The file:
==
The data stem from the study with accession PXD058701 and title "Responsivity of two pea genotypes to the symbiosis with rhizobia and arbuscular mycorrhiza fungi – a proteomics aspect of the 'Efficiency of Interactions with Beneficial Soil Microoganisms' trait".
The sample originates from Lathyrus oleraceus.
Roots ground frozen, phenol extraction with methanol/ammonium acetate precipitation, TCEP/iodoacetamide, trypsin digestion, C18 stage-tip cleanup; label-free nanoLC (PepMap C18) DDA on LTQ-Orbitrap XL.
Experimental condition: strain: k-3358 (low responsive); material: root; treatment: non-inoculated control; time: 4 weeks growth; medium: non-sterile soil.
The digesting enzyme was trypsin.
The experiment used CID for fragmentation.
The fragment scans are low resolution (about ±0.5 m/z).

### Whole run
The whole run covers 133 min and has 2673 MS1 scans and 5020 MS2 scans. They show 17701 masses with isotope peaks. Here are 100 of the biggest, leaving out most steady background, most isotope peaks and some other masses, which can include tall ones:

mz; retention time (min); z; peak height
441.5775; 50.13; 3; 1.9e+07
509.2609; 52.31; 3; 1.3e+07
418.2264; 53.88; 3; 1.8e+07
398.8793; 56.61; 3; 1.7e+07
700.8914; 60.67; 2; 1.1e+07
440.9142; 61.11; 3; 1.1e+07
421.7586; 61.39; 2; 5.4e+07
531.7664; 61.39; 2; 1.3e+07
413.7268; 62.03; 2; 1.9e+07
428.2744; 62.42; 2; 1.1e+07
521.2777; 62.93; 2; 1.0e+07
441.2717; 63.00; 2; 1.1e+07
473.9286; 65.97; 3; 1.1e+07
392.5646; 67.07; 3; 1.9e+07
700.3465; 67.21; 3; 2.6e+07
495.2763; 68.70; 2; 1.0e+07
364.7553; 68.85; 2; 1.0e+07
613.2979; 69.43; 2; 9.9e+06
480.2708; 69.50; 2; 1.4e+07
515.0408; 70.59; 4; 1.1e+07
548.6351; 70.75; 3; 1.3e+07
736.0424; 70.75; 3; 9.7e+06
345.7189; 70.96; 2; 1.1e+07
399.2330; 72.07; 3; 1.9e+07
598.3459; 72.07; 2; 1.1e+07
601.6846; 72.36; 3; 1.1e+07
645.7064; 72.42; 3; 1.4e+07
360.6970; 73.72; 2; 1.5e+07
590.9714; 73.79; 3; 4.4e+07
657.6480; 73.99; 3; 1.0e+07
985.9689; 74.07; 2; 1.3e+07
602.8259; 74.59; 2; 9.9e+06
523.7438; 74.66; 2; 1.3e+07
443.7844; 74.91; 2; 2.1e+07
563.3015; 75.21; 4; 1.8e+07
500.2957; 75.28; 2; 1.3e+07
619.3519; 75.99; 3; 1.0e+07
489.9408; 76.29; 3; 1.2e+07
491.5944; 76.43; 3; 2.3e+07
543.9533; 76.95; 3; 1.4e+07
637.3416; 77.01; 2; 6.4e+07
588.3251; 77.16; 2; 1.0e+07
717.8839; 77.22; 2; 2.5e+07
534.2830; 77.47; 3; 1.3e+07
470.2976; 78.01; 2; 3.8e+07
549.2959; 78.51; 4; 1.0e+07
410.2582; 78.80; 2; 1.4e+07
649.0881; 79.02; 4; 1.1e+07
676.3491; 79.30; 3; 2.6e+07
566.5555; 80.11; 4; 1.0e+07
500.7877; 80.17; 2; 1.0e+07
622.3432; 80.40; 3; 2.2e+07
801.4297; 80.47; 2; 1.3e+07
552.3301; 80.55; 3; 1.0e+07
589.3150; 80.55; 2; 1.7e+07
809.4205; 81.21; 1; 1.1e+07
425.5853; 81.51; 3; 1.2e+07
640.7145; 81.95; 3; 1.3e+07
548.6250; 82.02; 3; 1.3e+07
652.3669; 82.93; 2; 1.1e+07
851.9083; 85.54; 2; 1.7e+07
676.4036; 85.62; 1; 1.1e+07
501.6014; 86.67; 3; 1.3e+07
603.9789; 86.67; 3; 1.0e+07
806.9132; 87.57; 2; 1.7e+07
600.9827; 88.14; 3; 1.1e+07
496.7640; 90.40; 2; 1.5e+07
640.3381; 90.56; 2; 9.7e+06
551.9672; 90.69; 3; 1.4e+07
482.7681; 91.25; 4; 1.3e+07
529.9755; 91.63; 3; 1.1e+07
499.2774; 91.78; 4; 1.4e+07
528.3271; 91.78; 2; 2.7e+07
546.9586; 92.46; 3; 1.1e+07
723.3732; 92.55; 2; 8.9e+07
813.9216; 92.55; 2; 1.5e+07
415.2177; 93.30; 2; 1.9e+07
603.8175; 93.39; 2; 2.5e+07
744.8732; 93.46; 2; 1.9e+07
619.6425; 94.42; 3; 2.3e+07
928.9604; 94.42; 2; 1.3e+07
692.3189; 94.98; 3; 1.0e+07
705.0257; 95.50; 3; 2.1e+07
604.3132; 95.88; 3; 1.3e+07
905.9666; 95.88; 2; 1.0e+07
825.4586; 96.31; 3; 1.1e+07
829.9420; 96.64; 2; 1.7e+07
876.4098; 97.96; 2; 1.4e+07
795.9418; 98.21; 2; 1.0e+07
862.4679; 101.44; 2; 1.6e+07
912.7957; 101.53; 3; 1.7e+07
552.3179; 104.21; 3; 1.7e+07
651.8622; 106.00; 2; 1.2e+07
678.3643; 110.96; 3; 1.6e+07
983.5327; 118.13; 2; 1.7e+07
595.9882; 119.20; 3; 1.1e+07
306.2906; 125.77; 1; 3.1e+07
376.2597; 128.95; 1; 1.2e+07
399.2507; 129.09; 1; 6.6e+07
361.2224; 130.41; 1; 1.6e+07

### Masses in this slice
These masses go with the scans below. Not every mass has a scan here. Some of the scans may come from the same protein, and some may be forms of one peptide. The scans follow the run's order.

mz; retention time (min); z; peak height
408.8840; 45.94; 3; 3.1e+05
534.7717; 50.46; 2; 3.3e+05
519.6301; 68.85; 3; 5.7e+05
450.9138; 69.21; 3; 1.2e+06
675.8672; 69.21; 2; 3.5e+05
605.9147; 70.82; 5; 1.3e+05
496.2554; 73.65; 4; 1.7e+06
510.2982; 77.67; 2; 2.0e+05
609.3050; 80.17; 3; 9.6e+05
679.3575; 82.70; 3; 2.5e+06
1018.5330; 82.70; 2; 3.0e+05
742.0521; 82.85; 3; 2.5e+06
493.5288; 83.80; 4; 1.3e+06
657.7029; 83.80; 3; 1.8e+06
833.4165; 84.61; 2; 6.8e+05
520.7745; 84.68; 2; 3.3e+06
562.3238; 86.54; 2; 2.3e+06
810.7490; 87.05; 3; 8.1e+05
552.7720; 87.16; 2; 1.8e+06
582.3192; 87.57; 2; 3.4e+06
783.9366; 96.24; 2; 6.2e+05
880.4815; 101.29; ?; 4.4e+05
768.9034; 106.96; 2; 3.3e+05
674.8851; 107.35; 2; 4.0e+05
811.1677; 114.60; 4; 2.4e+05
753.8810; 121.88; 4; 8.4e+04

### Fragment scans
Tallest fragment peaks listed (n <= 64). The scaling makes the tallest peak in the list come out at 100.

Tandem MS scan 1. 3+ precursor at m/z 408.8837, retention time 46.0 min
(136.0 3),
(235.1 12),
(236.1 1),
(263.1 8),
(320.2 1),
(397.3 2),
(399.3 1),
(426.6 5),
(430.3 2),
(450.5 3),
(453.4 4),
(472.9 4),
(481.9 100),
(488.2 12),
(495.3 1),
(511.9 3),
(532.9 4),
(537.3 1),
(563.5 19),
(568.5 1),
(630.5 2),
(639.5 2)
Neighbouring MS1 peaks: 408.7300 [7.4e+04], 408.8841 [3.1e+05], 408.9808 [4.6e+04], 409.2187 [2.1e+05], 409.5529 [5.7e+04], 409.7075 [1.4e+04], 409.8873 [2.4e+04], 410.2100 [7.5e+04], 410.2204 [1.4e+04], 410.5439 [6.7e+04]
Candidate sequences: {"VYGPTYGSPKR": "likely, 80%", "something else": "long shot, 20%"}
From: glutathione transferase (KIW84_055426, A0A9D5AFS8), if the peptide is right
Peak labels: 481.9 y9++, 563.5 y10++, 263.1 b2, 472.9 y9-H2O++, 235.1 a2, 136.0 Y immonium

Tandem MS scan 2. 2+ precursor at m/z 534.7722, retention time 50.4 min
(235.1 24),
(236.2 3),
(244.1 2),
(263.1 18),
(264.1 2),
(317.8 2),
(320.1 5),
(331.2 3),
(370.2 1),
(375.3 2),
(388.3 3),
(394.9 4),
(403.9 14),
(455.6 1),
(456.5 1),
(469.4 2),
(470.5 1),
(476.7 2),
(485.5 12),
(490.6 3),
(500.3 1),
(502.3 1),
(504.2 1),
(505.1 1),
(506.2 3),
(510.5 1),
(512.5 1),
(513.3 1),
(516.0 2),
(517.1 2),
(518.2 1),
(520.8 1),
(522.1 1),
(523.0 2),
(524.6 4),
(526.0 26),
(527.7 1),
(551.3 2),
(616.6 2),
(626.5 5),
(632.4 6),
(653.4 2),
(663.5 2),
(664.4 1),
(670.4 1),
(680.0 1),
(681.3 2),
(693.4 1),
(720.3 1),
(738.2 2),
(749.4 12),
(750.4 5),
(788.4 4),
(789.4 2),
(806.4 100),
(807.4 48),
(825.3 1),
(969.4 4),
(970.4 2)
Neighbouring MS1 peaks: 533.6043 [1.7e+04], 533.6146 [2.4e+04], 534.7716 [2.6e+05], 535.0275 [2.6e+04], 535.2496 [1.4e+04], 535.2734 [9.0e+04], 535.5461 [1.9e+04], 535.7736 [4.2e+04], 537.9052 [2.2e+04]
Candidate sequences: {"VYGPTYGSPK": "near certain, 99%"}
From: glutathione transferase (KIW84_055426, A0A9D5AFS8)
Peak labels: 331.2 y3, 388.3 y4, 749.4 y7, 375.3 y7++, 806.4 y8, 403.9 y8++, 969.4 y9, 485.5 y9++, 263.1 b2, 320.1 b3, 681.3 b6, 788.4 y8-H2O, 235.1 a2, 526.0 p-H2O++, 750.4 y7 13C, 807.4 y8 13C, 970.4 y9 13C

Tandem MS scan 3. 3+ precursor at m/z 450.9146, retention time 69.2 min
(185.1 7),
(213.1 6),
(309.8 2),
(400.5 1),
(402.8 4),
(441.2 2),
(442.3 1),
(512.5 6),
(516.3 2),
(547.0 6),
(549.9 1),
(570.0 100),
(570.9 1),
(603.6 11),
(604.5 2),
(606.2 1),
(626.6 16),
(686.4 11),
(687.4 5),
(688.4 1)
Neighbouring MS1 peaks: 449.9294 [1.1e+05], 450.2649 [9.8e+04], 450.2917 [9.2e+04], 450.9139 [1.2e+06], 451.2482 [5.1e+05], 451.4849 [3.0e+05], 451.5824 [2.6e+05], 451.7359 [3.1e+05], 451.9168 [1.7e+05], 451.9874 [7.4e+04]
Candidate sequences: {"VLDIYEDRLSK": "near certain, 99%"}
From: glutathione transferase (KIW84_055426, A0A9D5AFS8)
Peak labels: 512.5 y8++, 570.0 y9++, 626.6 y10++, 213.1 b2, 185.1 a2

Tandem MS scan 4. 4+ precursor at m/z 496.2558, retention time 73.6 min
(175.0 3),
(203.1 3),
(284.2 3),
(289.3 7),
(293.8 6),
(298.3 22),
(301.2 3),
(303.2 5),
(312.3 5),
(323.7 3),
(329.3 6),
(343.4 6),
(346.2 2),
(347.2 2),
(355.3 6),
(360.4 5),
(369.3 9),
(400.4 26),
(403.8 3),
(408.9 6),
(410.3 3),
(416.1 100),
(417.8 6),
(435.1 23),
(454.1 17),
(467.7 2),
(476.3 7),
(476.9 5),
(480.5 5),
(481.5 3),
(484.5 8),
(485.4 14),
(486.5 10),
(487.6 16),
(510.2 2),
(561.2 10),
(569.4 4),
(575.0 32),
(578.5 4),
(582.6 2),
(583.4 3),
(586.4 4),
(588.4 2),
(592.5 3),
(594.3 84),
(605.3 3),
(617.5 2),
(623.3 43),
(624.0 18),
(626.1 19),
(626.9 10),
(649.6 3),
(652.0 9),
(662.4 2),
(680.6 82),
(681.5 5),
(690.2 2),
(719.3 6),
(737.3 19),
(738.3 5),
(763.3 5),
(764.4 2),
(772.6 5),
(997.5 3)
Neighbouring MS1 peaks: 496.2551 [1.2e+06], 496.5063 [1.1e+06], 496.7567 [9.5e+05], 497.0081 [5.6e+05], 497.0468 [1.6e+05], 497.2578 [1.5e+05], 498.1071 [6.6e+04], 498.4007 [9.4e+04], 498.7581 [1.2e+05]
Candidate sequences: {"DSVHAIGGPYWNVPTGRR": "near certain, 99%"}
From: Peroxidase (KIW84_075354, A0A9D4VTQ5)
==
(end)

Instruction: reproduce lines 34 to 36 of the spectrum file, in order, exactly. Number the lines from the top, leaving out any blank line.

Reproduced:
399.2330; 72.07; 3; 1.9e+07
598.3459; 72.07; 2; 1.1e+07
601.6846; 72.36; 3; 1.1e+07